1 stamped, with added water colour pencil to bring out the design, forgot to photograph this one before I sent it though Usually I use th heat embossing powders when I am colouring in a stamp but I have loaned it all to mum and may not get it back for months! I have a couple of lovely Christmas ones that I do with a black sparkly embossing powder then fill in the colour, look like stained glass windows when they are done.

celebrate card

wedding aniversary card for mum and dad, embossed onto parchment. I will confess to buying a Fiskar gadget for the embossing as brass embossing stencils are just a nuicance unless you have a light box, I have a few sheets for it but this one just caught my eye for the project. The focus on the pic isn’t terific, my camera doesn’t cope well unless there is a definite, clear subject to focus on. It looked much better in real life! Usually I emboss onto the card itself but I fancied a change and with the parchment you can colour the back and get a softer effect.

3d effect birthday card for Duke

and a layered card for Duke. The effect is lost somewhat I think but it was fun to do and well recieved!

wedding card

Oh, and having forgotten to photograph the stamped card, here’s a Pergamano one I did for a wedding last week.

Complete three smaller projects, at least one of which uses a craft which is new to you. The others should extend your existing knowledge or develop new ones. You may like to choose some of the following, or develop your own challenges using crafts of your choice.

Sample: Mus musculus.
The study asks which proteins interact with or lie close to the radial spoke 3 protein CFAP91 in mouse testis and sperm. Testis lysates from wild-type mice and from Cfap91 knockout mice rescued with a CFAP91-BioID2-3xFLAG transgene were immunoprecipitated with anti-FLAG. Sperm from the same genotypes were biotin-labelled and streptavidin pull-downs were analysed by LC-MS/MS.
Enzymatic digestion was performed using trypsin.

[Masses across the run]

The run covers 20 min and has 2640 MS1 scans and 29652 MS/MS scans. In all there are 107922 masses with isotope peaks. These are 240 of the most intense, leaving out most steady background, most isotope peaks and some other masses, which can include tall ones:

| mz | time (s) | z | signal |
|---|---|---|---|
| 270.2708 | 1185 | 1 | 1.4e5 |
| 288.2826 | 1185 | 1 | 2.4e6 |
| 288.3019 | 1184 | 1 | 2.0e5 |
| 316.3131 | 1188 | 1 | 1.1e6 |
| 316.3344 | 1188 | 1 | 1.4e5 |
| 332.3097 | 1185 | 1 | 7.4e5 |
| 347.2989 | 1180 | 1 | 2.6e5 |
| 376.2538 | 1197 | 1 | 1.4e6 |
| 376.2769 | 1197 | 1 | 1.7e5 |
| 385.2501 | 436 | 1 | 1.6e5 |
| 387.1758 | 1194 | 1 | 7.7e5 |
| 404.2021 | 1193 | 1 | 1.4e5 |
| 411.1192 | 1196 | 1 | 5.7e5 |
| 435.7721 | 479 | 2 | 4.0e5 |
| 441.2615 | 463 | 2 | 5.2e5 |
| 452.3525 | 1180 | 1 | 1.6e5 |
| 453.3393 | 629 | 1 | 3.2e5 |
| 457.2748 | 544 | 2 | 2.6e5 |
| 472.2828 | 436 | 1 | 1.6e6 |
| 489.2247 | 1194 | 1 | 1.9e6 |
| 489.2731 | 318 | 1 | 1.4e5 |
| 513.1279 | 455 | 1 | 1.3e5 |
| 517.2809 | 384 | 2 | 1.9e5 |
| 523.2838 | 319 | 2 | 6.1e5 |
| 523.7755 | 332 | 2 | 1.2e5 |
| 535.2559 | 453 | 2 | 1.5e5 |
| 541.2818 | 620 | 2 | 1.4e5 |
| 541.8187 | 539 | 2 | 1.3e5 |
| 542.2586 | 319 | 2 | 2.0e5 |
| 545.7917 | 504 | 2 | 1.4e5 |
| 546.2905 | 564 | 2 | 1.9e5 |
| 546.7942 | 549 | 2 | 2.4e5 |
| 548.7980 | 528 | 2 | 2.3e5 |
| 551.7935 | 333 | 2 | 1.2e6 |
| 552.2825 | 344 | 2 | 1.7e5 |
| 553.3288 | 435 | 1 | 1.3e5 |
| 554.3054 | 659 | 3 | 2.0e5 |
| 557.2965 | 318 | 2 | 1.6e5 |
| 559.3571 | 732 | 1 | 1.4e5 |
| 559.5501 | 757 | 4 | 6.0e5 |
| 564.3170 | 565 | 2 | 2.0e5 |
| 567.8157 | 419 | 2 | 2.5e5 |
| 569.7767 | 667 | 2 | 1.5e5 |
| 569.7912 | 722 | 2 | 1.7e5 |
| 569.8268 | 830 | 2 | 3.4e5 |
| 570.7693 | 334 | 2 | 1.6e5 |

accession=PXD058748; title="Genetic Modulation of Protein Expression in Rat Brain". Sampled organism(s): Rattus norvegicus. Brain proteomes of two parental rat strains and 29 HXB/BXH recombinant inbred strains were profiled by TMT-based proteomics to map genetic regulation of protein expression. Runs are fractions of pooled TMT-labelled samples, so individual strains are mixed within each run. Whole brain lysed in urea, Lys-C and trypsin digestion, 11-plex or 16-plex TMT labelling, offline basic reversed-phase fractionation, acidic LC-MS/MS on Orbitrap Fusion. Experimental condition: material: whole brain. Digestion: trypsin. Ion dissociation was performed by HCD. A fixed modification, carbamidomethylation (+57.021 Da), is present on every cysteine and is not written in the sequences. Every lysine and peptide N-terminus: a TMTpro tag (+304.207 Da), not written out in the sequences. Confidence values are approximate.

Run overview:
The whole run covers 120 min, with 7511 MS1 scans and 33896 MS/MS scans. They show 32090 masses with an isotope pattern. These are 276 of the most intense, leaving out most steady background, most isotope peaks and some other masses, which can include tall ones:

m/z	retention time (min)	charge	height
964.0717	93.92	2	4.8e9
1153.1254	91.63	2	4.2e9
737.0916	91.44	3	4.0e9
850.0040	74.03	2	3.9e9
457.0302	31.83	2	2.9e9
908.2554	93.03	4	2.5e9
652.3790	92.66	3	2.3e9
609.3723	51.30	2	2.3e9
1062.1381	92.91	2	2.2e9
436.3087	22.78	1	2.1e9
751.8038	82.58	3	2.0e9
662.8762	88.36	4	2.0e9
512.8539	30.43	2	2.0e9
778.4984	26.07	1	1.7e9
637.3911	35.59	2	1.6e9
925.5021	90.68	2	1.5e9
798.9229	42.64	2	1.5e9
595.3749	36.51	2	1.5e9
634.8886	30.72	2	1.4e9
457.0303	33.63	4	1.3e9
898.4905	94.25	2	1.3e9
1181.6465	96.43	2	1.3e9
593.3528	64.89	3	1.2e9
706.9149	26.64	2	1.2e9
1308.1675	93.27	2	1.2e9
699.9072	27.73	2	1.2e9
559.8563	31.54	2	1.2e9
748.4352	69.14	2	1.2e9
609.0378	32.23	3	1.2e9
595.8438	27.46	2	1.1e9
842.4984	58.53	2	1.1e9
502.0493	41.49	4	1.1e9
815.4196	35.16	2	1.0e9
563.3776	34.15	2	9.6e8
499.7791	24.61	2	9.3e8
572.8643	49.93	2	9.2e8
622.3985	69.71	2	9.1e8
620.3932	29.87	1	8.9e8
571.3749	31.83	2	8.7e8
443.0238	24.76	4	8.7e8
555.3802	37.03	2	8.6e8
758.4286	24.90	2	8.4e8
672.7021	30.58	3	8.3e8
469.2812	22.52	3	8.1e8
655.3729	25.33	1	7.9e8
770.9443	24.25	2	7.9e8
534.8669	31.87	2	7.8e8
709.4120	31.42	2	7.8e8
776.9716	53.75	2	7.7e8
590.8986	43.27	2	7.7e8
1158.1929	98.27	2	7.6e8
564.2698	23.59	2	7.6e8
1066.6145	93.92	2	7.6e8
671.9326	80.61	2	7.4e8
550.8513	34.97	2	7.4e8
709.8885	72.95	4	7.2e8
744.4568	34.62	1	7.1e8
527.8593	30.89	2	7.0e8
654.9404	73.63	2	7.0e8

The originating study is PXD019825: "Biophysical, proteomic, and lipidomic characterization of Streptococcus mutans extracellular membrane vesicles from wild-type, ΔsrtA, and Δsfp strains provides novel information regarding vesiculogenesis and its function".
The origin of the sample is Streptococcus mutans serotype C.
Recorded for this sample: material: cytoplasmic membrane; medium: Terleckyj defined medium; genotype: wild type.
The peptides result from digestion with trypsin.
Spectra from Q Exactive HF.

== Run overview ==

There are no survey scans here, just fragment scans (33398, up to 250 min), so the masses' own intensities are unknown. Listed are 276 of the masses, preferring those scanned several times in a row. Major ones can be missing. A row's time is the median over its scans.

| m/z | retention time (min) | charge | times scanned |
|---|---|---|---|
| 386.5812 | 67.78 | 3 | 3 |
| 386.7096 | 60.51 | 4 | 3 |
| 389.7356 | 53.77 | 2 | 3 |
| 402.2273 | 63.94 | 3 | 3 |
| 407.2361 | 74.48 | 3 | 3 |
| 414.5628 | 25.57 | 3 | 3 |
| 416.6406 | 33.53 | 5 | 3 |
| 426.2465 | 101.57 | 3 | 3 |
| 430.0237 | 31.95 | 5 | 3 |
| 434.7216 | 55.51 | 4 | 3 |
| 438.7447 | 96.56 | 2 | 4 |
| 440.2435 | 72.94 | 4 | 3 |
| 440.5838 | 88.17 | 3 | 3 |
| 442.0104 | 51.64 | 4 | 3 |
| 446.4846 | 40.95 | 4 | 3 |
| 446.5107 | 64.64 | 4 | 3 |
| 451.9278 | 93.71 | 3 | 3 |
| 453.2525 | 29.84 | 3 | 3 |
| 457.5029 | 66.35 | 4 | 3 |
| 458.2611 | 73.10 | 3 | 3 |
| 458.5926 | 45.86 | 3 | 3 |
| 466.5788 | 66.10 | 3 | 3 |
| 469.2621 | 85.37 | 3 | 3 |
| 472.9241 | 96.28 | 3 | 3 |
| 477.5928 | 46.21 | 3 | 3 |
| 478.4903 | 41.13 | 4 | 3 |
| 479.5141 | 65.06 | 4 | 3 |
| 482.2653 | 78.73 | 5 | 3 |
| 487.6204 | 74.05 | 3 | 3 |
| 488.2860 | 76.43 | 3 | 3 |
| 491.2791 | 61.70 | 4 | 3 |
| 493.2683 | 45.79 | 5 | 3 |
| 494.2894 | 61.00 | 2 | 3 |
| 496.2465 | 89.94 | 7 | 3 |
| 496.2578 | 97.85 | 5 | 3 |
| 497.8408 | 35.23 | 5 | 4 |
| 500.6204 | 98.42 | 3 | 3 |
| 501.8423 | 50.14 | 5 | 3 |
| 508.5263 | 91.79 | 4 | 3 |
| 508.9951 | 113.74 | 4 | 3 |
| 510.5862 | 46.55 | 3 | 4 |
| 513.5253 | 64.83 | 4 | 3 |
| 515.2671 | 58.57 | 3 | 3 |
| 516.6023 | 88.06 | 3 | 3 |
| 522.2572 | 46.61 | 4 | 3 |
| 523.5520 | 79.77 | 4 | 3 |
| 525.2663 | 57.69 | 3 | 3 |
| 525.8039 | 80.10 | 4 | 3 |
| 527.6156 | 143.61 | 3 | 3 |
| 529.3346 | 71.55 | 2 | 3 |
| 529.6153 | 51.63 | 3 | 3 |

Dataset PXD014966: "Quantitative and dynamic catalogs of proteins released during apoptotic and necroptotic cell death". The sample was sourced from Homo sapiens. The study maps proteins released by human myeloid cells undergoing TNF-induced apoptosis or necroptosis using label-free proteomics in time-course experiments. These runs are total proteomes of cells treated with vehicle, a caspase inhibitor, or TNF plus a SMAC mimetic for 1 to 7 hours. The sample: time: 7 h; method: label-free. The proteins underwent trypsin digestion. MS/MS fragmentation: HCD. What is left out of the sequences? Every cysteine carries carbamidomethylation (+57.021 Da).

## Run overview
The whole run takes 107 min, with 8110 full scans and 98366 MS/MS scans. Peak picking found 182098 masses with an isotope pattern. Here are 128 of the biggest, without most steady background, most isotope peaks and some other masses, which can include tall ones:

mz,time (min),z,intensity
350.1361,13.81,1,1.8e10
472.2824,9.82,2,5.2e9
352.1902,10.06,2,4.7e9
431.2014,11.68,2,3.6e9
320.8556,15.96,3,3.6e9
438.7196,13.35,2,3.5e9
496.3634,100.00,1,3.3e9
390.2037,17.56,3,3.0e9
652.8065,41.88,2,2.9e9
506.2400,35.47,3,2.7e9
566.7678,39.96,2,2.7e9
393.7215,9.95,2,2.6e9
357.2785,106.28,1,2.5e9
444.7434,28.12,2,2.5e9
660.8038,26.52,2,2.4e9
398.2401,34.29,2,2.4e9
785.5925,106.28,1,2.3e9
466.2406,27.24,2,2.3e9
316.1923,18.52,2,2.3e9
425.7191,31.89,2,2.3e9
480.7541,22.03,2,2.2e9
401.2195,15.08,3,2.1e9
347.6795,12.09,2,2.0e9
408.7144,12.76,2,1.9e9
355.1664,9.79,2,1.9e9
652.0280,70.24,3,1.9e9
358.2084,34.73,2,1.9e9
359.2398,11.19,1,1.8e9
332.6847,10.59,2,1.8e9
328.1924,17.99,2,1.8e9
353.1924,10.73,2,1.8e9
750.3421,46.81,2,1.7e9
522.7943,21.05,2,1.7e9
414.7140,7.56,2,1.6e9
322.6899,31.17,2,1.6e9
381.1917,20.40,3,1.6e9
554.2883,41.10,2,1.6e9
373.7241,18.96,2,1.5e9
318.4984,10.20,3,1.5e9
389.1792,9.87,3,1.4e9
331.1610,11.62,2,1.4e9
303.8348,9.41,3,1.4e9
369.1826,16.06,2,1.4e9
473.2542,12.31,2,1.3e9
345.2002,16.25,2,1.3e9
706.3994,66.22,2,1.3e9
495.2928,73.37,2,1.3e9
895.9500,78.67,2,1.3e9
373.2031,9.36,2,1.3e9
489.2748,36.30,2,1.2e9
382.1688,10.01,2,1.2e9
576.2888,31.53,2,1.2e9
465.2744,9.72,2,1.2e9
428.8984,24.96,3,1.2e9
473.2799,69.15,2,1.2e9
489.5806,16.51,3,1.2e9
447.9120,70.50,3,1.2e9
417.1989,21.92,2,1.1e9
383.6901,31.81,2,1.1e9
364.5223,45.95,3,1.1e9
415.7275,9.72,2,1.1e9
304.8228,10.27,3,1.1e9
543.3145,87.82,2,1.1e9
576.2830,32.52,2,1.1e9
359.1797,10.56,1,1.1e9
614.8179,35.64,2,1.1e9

craft foam woggles

First one – made a range of woggles with craft foam, some plaited ones and some with stamped pictures hot glued to a strip of foam. All with pop-stud fasteners so they go on easier than slides. I’ve only ever used foam for flat deorations on cards before so this was a new method for me, have to say I rather like the effect and at least this way I won’t be worried about the cost of replacing any lost ones. The 4 coloured “plait” was fun, I knew the theory of how to do it from doing pillow lace as a kid but transfering that idea to foam was interesting! Actually, the hardest bit is securing the ends, the rest was really simple once I had worked out how.

badge blanket/cloak
cloak frontcloak back

second one – hand sew a “badge cloak” with a hood and braid fasteners, no pattern so not a candidate for “gets needled” it’s just a huge semicircle with a “bite out” for the neck and a semicirclular “bag hood” hand stitched in using “baseball stitch” to keep the seams flat and pretty much invisible. Embellished with cord fasteners made on a “braiding wheel”. It was not physically a small project (!) but not a huge project time wise, in fact it took significantly longer to re-sew all teh badges back on. Braiding this way is pretty new to me, I tried it briefly lsat year at a re-enactment we went to watch but set to with a vengance on a home made cardboard braiding wheel for this one to keep dd company whilst she did a friendship band for her Brownie Craft badge. The biggest learning point on this is that the wheel needs to be stiff cardboard, cereal packet will just not do the trick! If the wheel flexes then you don’t keep an even tension on the braid and it just looks awful (and you just know I found this out the hard way don’t you!)  It is an utterly huge cloak, comes right down to my boot tops, so I’ve plenty of space for lots of lovely new badges over the years so I’m going all out for mementos of all camps, trips etc as well as lots of BOGUKs!